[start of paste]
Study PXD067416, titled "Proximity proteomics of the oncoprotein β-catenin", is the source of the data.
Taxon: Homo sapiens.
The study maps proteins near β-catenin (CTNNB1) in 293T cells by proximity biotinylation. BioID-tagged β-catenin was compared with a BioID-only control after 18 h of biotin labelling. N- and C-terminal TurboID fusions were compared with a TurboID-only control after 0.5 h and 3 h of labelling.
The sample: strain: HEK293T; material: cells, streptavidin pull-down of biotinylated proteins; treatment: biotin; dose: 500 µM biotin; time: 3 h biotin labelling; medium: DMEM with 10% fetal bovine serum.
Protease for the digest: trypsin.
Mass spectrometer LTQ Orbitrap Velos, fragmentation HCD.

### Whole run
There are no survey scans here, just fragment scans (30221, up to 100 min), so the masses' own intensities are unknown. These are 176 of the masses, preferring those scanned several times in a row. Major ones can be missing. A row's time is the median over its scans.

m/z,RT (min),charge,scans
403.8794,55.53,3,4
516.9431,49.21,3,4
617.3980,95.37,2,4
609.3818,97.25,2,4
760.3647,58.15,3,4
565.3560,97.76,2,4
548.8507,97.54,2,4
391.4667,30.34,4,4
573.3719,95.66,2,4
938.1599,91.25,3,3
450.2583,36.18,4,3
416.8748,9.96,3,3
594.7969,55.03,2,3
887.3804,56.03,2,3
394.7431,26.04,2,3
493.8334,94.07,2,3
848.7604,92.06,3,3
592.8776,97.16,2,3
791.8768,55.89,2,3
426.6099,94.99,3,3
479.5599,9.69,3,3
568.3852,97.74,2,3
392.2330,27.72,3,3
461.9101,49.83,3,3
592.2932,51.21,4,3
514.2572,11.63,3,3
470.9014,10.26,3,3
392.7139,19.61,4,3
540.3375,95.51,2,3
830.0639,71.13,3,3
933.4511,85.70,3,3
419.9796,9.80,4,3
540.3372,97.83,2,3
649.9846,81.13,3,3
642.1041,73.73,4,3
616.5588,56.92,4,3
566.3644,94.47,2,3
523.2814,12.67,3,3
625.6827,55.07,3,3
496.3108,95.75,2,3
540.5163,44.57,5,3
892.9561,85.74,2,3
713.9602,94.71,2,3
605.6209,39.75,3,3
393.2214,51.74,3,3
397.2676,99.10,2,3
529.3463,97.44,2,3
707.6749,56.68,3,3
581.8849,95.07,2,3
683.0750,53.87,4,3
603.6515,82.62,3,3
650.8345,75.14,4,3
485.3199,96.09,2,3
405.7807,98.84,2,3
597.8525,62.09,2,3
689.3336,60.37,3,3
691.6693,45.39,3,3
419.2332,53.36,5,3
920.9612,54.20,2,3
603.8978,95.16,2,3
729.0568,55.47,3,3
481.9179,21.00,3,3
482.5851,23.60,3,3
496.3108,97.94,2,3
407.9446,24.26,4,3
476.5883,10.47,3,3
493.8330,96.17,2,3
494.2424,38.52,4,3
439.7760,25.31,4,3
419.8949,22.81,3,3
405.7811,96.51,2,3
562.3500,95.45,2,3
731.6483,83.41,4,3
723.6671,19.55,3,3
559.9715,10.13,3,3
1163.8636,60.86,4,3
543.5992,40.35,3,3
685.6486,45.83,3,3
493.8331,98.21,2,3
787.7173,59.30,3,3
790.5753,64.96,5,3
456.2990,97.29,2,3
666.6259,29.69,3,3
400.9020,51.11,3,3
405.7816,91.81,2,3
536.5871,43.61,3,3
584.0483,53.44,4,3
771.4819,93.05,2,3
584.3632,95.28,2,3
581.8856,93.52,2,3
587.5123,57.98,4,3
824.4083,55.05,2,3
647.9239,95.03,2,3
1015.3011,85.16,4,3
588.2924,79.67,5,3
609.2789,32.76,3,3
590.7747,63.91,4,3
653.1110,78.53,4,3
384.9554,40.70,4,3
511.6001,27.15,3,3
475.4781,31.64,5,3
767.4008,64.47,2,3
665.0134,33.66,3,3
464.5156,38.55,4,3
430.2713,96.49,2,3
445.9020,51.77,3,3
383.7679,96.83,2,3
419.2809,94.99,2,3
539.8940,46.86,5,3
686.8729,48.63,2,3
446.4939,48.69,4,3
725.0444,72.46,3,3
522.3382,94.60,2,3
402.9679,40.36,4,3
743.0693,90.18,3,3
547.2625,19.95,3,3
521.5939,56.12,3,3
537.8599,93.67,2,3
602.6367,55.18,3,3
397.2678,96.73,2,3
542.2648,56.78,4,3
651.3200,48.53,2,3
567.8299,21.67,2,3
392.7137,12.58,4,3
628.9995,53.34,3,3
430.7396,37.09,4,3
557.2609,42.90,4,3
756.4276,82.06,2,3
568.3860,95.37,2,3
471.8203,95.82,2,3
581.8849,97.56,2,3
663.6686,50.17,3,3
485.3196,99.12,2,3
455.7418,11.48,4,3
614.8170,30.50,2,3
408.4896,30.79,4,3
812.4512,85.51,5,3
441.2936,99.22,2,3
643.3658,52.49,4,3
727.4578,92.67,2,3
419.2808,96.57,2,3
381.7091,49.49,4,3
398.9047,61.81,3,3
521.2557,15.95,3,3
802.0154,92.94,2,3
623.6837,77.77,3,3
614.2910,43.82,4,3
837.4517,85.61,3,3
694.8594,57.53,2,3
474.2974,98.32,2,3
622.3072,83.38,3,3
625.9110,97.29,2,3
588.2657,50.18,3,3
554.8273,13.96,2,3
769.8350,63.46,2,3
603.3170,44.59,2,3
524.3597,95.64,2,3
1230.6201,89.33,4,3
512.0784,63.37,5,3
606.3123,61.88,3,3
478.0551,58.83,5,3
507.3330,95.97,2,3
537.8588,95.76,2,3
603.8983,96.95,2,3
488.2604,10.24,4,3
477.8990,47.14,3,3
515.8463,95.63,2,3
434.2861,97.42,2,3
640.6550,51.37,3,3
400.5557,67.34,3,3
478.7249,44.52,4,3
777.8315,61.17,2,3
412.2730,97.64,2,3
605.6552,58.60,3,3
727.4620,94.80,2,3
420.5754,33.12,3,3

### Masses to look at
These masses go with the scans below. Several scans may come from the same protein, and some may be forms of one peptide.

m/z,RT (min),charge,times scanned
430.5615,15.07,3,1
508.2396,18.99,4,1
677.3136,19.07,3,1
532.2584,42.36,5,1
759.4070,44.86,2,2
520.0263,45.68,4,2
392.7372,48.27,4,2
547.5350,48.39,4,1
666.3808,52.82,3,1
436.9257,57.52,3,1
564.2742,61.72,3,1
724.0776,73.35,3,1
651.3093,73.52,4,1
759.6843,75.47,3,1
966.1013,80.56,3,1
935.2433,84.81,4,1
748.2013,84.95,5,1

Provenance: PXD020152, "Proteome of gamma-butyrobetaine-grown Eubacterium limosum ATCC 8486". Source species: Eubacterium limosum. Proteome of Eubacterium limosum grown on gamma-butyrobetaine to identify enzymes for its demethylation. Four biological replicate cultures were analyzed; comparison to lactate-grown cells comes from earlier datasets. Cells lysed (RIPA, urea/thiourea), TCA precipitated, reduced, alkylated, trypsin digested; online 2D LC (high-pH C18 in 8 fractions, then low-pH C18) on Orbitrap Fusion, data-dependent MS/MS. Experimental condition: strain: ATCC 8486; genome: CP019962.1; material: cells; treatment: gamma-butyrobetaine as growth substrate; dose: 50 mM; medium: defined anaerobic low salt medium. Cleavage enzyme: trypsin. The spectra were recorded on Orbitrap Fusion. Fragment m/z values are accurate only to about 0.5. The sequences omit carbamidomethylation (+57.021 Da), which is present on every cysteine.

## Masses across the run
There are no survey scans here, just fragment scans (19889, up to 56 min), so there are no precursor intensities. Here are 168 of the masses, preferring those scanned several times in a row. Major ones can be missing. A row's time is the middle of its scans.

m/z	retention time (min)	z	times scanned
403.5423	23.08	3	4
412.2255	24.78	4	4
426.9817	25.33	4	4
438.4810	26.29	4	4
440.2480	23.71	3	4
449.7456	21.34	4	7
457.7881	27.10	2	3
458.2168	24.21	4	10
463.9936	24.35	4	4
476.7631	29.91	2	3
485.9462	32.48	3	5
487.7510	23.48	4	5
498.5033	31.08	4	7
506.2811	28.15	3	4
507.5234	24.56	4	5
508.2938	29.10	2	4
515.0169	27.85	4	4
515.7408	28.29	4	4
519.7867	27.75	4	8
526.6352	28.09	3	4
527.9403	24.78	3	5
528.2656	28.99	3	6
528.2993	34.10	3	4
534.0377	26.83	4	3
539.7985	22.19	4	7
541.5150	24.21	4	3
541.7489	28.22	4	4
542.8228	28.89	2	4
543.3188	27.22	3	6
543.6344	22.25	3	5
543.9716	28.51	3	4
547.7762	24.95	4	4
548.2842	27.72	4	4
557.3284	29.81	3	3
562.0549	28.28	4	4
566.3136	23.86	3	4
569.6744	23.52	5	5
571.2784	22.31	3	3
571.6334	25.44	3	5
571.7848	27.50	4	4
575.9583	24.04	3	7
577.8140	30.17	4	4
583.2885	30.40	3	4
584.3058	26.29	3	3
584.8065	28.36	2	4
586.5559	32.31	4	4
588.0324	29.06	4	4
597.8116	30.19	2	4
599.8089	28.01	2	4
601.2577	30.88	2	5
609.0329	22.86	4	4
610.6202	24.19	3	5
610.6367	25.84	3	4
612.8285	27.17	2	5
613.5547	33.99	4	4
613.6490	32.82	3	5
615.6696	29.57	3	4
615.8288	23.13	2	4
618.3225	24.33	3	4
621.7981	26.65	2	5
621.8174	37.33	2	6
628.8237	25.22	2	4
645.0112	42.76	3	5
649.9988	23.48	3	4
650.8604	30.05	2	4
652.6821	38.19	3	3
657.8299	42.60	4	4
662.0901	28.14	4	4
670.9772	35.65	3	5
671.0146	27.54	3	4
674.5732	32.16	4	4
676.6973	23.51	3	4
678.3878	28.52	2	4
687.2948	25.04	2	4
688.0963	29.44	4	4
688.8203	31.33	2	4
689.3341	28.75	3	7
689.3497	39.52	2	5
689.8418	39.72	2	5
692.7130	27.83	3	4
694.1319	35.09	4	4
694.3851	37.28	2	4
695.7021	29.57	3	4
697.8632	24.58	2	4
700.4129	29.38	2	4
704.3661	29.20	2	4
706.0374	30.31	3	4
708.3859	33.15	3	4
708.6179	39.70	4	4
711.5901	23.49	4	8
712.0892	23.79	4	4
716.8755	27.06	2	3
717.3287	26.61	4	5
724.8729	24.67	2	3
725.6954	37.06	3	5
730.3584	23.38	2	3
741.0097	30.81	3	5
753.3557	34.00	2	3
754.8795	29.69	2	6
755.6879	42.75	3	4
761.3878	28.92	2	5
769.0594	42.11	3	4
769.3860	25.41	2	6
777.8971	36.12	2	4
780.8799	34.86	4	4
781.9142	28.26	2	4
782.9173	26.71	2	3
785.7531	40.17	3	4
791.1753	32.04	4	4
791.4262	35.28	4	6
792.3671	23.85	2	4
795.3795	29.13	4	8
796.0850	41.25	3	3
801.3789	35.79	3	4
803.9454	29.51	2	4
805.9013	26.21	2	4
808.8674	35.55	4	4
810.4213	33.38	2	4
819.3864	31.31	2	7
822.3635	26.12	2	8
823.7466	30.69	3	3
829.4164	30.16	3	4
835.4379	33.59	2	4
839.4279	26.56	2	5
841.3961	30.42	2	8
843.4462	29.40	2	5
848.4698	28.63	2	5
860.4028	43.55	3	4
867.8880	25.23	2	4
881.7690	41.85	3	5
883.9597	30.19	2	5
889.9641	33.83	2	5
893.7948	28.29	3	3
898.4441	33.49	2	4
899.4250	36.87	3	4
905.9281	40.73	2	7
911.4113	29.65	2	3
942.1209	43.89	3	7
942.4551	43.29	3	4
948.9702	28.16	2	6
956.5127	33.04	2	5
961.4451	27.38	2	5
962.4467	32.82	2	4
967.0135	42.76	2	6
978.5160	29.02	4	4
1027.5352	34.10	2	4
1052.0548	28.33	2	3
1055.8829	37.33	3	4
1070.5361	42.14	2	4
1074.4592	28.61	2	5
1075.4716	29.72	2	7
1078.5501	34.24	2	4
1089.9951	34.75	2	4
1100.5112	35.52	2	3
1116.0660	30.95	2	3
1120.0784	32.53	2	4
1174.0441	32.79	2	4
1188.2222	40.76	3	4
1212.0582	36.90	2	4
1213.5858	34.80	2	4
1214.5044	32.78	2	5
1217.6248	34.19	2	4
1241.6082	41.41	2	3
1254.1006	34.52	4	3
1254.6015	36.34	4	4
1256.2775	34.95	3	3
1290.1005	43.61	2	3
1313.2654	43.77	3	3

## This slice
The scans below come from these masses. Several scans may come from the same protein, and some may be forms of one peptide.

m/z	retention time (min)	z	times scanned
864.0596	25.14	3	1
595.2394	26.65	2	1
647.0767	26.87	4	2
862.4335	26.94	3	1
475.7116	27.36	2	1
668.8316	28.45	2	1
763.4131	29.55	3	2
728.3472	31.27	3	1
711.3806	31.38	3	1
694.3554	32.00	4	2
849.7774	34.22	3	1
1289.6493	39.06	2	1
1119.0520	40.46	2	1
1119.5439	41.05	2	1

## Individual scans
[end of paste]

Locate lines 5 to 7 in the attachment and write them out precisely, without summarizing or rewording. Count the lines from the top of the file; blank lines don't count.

Protease for the digest: trypsin.
Mass spectrometer LTQ Orbitrap Velos, fragmentation HCD.

### Whole run